Date of Award
Master of Science
Erich N. Ottem
Mitochondria are essential for the high energy demands of the neuromuscular junction and, as a consequence, leave motorneurons susceptible to dysfunction. A potential origin of progressive pathology may be a reduction in brain-derived neurotrophic-factor (BDNF) signaling at the motor unit. We have shown that mice deficient in skeletal muscle-synthesized BDNF (msBDNF) demonstrate progressive motorneuron and muscle pathology at 120d. We hypothesize mitochondrial populations will be altered in motorneurons of msBDNF deficient-mice. At 117d, msBDNF deficient-mice received intramuscular injections of MitoTracker™ dye targeting the right gastrocnemius muscle. At 120d experimental groups underwent a gastrocnemius harvest or a sciatic nerve ligation protocol prior to sacrifice. In combination with MitoTracker™ injections, we used immunohistochemical labeling to target the mitochondrial translocase of outer membrane, TOM20. We used immunolabeling to further delineate mitochondrial populations within gastroc-associated motorneurons. To determine if experimental groups exhibit altered mitochondrial populations, we used confocal microscopy and IMARIS 3D rendering software. Immunolocalization was measured throughout the axon and axon terminals of motorneurons. We found no significant difference in mitochondrial populations within the pre-or post-synapse of control and msBDNF deficient animals. Results indicate that co-labeling mitochondria in a sciatic nerve ligation model illustrate mitochondrial population, as well as utility during transport. We found no significant difference in mitochondrial populations along the motor axon of msBDNF deficient mice at 120d. Ongoing studies suggest that mitochondrial populations and mobility may be as dynamic as mitochondrial function and assisted by the coexistence of several signaling mechanisms.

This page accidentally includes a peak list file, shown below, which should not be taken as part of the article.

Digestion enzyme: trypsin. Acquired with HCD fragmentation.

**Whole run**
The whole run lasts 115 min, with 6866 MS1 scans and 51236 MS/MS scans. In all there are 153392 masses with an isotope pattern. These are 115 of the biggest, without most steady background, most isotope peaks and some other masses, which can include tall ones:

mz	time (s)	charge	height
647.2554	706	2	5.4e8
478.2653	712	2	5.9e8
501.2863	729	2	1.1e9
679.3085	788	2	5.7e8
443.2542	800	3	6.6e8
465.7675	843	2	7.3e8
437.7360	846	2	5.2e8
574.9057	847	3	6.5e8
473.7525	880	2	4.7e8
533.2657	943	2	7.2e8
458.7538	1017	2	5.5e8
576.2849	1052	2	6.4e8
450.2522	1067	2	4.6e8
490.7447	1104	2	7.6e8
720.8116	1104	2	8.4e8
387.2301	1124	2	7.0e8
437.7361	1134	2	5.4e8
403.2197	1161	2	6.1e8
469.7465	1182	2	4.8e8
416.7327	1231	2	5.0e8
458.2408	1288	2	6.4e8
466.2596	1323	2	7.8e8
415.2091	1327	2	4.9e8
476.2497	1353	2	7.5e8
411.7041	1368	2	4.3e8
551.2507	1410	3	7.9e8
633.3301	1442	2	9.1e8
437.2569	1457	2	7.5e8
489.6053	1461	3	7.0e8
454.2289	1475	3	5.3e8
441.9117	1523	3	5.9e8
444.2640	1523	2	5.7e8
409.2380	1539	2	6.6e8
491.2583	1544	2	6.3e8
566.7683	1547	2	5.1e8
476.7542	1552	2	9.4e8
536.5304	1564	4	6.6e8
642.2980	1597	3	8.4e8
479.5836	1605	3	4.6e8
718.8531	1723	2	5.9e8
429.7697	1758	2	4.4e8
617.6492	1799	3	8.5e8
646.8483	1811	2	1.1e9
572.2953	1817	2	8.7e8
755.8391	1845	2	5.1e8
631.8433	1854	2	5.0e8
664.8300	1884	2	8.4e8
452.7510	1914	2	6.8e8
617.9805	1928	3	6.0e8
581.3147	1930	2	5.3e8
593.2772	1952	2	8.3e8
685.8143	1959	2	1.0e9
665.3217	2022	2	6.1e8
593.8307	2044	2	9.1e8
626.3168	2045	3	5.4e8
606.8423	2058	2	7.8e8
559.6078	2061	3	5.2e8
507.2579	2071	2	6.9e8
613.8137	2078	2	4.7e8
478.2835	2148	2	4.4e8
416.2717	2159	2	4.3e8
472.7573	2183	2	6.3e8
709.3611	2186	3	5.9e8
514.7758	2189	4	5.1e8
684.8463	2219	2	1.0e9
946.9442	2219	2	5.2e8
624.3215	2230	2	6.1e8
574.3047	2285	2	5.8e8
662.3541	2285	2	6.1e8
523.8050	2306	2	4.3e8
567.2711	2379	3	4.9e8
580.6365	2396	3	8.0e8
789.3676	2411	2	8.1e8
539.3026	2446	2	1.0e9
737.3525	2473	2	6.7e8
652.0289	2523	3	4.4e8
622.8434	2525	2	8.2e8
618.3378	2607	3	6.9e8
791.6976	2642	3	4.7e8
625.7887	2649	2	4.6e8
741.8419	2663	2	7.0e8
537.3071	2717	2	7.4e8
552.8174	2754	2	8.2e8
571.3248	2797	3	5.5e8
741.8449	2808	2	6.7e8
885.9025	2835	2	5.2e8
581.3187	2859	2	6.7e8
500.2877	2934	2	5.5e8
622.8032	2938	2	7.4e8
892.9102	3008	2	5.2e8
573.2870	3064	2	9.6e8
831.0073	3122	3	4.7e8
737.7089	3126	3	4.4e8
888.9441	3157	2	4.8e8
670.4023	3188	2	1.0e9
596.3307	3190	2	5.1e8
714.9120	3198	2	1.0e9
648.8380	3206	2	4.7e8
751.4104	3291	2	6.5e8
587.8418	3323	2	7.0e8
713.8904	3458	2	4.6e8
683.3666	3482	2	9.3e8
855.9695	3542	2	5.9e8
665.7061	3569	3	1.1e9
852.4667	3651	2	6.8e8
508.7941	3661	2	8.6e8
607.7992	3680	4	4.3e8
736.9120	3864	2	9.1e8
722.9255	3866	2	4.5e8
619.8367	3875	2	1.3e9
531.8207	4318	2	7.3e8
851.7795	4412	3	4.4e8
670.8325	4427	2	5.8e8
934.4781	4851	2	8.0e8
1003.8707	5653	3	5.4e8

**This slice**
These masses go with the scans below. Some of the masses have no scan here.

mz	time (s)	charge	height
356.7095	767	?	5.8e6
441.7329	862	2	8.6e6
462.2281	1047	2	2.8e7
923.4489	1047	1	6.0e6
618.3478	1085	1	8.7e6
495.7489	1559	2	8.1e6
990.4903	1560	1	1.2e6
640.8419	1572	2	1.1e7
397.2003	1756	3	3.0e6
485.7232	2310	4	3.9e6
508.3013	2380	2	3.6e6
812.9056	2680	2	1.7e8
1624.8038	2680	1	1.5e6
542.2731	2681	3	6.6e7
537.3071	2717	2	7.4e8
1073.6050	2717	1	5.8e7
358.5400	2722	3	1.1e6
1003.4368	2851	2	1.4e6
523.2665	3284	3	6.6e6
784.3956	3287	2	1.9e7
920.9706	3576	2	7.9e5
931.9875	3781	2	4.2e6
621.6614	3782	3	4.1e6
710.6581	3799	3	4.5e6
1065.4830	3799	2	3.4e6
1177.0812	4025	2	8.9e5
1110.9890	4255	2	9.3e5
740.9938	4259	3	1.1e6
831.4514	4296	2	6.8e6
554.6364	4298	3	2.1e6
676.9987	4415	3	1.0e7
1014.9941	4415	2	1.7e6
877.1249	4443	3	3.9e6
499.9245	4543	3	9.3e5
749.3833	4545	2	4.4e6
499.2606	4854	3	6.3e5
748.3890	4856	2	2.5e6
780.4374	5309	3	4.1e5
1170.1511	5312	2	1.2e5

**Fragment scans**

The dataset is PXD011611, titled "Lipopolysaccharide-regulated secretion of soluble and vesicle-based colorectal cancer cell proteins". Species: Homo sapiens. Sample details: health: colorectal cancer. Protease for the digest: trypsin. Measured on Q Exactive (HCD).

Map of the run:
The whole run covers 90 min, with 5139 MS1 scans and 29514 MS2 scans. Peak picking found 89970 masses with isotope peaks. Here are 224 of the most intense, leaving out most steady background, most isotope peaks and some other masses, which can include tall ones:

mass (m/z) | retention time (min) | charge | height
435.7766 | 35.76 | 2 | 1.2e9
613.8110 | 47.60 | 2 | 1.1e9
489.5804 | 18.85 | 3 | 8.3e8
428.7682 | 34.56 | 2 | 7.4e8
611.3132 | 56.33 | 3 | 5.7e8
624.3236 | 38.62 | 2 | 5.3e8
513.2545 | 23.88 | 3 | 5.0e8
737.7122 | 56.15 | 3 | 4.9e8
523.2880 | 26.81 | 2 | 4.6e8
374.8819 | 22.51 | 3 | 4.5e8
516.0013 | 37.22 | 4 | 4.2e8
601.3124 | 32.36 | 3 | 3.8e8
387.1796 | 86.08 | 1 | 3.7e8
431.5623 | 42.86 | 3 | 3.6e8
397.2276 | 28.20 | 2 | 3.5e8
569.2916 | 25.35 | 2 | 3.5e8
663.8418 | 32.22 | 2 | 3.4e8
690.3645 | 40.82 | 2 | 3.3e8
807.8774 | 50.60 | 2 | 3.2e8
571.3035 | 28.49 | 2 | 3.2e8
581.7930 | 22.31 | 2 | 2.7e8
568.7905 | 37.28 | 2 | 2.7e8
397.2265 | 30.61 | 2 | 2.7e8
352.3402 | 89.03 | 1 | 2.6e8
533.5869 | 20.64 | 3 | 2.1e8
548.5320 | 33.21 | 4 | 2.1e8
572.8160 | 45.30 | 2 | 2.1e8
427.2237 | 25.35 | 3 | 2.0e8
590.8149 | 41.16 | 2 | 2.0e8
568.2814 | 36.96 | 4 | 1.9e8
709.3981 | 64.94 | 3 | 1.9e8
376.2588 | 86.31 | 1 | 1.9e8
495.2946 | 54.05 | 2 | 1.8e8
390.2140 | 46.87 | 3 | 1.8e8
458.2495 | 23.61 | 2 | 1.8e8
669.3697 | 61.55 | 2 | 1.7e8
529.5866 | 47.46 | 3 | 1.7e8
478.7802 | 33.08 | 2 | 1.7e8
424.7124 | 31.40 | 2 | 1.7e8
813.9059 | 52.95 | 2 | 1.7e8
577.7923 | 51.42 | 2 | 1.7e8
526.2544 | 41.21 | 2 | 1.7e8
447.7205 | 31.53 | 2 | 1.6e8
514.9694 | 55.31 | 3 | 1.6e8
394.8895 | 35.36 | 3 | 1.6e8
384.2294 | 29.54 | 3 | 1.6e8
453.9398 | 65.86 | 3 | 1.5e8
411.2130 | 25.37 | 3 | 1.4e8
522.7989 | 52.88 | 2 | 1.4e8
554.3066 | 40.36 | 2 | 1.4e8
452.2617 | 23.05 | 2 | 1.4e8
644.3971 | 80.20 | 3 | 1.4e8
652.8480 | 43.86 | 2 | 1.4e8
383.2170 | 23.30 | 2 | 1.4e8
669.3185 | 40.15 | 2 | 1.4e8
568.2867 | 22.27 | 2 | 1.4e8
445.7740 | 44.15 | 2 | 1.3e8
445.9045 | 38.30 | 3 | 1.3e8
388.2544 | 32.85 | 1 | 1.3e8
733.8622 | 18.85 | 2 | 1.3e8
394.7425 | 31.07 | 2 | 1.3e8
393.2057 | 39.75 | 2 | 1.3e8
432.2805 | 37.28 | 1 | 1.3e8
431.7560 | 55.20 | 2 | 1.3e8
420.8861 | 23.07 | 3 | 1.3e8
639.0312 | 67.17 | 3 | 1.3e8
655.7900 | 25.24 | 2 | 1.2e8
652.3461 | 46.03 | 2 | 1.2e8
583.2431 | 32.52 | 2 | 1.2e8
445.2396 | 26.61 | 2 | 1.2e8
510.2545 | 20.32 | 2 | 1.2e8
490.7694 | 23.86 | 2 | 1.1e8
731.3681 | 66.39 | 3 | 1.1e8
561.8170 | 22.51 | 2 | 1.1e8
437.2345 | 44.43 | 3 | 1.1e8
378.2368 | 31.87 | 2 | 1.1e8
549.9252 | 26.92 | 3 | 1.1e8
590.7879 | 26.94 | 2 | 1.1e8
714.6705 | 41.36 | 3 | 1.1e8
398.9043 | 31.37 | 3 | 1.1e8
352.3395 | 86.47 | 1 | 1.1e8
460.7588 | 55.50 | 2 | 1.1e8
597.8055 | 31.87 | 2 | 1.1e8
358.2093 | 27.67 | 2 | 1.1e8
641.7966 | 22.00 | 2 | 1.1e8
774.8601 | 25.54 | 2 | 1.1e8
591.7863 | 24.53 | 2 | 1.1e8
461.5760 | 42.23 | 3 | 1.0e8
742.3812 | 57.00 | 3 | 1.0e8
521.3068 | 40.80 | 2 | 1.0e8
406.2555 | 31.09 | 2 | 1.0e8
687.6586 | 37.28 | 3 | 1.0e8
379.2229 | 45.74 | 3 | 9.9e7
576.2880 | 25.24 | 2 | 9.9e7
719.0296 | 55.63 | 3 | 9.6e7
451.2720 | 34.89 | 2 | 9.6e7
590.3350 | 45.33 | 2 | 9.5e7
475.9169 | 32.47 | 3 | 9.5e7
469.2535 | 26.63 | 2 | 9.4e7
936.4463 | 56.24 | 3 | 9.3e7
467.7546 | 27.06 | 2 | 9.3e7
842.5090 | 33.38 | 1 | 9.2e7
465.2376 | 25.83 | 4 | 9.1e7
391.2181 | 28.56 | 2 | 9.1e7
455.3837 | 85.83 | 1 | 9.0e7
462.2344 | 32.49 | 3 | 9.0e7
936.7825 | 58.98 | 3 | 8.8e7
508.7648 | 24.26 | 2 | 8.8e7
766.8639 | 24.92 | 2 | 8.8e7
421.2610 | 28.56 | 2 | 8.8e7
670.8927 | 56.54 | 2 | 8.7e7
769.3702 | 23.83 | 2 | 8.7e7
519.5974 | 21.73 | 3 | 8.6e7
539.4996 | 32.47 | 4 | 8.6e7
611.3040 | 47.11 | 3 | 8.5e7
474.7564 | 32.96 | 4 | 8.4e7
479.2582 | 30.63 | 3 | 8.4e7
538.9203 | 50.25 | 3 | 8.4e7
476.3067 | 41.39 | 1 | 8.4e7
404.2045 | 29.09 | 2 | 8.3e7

Cawley, Mikel, "THE ROLE OF SKELETAL MUSCLE-SYNTHESIZED BRAIN DERIVED NEUROTROPHIC FACTOR IN THE MAINTENANCE OF MOTOR NEURON MITOCHONDRIAL POPULATIONS" (2020). All NMU Master's Theses. 610.